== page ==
There are other areas that we can all do better with, too.
Your relationship with Madison has lots of room for improvement. You might not be aware of this, but she really looks up to you. And being an older brother is a very important role. You will have a very significant impact on her self-esteem as she grows up. If you treat her like she doesn’t matter and she’s just a pest, that will affect her very deeply. On the other hand, if you are kind to her and give her some positive attention, that will have a hugely positive impact on her. She will be grateful for that, believe it or not, for the rest of her life.
Another area that we can all do better with is when we ask you to do something for the family, such as pick up after the dog, feed the dog, walk the dog, empty the dishwasher, set the table, or take out the recycling and the garbage. You know the usual things. You’re a young man now and you know those things are important and you can do all of them extremely well. It will mean the world to your mother and me to have our maturing young man simply be more cheerfully helpful. Mom and I both work. We struggle to get dinner put together and make time to help you and your sister with your homework. It’s ridiculous for us to have to put work into getting you to help. As I said, you’re a young man; we love you, we respect you and I really need you to step up. I think it’s all the fighting over homework that just carries over into us asking you to do chores and then you fighting us on that. It’s time for all of us to get over that childishness and to acknowledge that you’ve grown up and are extremely capable.
So, Justin are you getting the idea? Kids in general, and your kid specifically, want to be respected and appreciated.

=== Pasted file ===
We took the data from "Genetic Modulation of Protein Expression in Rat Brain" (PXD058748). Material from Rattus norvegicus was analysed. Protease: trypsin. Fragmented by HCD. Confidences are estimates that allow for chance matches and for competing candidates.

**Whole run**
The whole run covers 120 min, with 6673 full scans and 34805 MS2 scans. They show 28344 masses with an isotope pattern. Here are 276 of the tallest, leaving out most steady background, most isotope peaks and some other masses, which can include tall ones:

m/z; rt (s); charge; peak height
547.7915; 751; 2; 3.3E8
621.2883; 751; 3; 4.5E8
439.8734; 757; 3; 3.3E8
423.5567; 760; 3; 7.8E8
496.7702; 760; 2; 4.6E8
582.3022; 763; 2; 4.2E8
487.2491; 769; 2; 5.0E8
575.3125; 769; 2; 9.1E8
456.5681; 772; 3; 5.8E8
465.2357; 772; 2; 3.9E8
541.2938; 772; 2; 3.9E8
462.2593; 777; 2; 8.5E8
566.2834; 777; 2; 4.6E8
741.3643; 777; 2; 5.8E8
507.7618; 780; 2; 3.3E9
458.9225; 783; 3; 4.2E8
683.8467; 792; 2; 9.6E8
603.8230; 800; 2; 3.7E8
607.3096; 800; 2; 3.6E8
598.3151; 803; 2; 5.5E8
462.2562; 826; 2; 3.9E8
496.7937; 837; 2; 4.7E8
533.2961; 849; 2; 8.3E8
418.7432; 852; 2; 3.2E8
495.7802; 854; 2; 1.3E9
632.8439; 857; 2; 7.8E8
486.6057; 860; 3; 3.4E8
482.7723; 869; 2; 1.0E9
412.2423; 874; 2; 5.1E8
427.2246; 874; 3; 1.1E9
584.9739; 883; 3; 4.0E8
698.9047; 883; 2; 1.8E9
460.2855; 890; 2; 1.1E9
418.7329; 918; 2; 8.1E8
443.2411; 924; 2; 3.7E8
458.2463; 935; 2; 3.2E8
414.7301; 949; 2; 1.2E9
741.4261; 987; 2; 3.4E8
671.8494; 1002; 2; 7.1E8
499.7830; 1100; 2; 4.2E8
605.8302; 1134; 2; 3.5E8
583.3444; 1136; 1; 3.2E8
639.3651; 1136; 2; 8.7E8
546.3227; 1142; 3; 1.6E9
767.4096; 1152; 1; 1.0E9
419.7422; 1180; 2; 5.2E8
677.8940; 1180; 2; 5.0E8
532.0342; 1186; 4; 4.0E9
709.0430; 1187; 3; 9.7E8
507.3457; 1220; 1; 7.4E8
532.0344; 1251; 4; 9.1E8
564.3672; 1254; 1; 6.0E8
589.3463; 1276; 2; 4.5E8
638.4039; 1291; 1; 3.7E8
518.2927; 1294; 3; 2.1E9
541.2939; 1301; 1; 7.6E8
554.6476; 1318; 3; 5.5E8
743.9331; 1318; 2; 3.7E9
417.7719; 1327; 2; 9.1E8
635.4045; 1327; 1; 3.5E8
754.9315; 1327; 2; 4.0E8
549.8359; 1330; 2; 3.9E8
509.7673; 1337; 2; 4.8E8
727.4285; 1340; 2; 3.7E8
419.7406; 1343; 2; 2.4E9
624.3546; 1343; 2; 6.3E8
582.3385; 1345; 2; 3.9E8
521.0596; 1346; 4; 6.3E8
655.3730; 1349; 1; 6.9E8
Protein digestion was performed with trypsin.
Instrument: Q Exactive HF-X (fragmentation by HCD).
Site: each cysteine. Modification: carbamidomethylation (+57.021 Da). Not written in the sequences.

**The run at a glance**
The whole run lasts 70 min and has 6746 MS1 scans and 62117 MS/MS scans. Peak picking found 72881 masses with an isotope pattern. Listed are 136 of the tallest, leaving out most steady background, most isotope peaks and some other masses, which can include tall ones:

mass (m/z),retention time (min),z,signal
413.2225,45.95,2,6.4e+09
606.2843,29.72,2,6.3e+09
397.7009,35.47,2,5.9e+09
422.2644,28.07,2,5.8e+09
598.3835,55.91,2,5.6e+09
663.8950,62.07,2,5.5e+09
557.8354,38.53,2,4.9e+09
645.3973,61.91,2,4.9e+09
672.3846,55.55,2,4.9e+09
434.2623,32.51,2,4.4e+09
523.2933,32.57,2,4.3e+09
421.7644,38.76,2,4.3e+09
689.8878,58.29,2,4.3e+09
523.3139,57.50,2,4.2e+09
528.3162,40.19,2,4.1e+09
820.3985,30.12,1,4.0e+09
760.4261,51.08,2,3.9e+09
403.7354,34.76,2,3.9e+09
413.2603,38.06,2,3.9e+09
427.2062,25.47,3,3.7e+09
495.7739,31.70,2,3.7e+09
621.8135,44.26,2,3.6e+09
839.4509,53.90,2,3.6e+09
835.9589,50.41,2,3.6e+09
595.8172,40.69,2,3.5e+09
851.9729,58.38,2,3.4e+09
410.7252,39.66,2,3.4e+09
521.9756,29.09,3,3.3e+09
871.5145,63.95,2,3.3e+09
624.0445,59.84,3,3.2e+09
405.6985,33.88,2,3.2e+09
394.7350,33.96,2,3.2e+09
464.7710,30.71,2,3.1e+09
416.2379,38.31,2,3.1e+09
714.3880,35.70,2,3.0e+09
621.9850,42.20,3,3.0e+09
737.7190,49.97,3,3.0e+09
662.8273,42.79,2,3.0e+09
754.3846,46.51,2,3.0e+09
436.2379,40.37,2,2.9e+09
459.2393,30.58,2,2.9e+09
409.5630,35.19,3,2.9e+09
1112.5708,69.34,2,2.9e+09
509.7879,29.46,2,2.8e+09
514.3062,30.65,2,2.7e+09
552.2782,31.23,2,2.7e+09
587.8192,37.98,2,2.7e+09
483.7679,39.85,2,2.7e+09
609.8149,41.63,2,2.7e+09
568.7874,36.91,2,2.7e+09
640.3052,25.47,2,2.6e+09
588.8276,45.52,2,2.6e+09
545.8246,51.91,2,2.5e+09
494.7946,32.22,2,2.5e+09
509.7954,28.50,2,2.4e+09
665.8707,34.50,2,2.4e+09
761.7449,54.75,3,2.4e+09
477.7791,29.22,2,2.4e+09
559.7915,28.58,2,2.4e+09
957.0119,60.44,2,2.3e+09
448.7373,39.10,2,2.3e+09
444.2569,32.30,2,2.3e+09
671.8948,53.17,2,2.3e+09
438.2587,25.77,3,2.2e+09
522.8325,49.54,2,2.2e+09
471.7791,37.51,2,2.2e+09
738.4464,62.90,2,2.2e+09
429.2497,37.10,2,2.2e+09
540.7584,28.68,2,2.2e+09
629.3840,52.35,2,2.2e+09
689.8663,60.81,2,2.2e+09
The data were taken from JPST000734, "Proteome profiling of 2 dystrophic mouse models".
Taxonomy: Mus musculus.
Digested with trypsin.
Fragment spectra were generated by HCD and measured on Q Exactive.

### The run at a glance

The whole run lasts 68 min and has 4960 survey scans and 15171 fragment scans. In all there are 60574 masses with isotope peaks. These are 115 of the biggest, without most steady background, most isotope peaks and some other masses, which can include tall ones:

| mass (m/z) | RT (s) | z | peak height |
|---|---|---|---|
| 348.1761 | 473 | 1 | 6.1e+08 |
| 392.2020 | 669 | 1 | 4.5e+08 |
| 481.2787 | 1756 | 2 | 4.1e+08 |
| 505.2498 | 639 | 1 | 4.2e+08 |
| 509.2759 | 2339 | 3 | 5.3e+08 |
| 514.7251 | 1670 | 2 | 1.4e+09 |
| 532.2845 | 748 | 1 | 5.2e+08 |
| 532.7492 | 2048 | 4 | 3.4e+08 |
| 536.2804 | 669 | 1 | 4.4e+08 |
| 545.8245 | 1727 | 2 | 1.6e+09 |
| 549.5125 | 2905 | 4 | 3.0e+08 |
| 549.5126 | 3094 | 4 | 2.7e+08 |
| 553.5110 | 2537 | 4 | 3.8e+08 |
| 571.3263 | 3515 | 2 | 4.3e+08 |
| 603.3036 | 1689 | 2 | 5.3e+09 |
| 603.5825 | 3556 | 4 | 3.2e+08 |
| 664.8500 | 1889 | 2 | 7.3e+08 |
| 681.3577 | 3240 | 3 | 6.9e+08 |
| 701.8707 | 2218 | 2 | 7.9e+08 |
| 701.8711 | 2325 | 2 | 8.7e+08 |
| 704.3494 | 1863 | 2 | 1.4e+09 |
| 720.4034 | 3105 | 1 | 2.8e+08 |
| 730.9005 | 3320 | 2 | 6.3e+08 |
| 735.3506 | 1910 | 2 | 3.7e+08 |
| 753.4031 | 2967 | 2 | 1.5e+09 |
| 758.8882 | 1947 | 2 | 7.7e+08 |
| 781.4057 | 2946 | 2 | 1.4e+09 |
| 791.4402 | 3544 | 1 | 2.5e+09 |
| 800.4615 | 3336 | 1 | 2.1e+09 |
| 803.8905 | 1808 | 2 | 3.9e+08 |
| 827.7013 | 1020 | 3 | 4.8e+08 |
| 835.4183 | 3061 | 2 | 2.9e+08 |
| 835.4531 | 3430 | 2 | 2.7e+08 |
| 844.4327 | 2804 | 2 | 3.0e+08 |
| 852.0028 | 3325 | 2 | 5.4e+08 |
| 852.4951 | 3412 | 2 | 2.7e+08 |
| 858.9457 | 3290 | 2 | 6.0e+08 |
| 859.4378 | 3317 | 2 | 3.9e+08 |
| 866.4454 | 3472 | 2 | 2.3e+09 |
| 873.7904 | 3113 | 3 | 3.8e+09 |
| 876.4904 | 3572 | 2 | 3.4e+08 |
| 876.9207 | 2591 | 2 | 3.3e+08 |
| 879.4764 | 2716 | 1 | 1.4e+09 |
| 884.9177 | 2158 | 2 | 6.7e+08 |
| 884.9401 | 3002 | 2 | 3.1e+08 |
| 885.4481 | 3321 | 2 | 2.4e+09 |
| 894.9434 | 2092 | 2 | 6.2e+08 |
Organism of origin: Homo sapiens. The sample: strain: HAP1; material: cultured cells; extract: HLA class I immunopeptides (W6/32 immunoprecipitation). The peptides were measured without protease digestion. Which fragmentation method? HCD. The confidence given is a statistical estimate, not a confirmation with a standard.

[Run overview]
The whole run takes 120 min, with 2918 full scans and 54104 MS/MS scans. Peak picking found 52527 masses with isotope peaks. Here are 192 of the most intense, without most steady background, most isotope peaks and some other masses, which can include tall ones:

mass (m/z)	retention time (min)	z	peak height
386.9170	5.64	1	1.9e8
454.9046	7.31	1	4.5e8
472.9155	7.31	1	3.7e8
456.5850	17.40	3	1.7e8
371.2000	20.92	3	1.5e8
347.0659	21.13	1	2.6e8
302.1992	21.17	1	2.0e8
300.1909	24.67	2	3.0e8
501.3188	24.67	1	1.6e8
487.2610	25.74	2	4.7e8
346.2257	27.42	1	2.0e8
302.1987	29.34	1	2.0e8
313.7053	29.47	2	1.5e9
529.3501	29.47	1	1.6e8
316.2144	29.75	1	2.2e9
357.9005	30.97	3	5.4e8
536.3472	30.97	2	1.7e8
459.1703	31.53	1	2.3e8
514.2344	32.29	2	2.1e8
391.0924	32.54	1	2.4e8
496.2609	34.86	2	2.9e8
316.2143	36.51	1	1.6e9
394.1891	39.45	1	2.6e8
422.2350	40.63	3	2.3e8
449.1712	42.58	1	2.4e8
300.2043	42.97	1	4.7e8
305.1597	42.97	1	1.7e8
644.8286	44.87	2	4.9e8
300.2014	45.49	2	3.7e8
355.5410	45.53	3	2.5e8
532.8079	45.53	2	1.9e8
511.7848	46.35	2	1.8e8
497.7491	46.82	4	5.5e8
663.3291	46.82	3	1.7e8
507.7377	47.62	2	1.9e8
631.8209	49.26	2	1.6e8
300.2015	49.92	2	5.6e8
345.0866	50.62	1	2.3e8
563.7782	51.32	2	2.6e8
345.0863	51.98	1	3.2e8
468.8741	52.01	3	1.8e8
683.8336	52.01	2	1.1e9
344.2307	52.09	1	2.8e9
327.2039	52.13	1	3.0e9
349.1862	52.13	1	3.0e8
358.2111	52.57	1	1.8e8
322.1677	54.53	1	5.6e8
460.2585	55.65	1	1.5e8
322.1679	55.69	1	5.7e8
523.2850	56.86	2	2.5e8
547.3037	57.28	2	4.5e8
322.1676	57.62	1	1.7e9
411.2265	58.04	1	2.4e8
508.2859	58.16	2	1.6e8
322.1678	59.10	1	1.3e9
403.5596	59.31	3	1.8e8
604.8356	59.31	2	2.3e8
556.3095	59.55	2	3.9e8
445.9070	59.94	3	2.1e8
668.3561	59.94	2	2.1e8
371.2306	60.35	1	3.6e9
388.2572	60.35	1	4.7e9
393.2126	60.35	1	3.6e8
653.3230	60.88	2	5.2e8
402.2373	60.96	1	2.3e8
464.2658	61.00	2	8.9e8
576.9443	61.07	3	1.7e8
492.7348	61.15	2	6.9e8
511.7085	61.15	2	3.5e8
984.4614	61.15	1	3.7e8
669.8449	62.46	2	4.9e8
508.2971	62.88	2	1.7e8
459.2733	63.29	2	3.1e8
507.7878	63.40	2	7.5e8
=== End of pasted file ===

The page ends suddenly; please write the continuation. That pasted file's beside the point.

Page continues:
If you were actually having this talk with your son, he would have responses to a lot of the things that I was role-playing you saying. But if stay with these themes and validate what your son says in response, a talk like this can go very well. If we can offer him respect and appreciation, and catch ourselves when we start to go into Control Battle patterns you can turn things around and have family life be a much more rewarding experience for all four of you. Sure, limit or even remove access to gaming, but having and communicating a healthy vision is even more important.
So listener, are you taking this in? What’s your take away? What I’m aware of is that parents have a natural tendency to look for the privilege to take away before they look to having and communicating a healthy vision of their youth. That should always be the starting place and very often that, all by itself, will produce a miracle, or at least what seems like one. That is if you consider your teenager acting consistently positively a miracle.Parents have a natural tendency to look for the privilege to take away before they look to having and communicating a healthy vision of their youth. Communication should always be the starting place.Click To Tweet
Thanks for tuning in today. And a special thanks to you, Justin, for your important question.
My heart goes out to all those teenagers and young adults who are being limited in their chance to be with peers, pursue careers and live independently. This will end, but for right now, it’s really hard, so don’t hesitate to reach out and get help and support. Your local mental health resources are very much there, mostly using video platforms, and that works just fine, phones work too, and sometimes you can be seen in person as well.
If you're looking for a resource to help keep you productive at home while also helping you become a better parent, I've prepared a free gift just for you. It’s called Parenting Through Your Child's Second 12 Years. I know you’re thinking, "What the heck, 12 more years of parenting?" Adolescence neurologically, socially and emotionally, and often financially goes to around age 24. Yes, parenting your 20-year-olds is different than the teens. Download my gift and read and learn about the different stages of adolescence and critical strategies parents can use to avoid control battles and best support their adolescents’ quest for happy successful independence.
If you are a therapist who works in a behavioral health treatment program and would like to talk with me about improving outcomes in your program, come on over to my website neildbrown.com and shoot me an email or give me a call. I’ll be happy to talk with you.
Please, take care of yourselves; you need it, you deserve it, you’re worth it. Bye for now.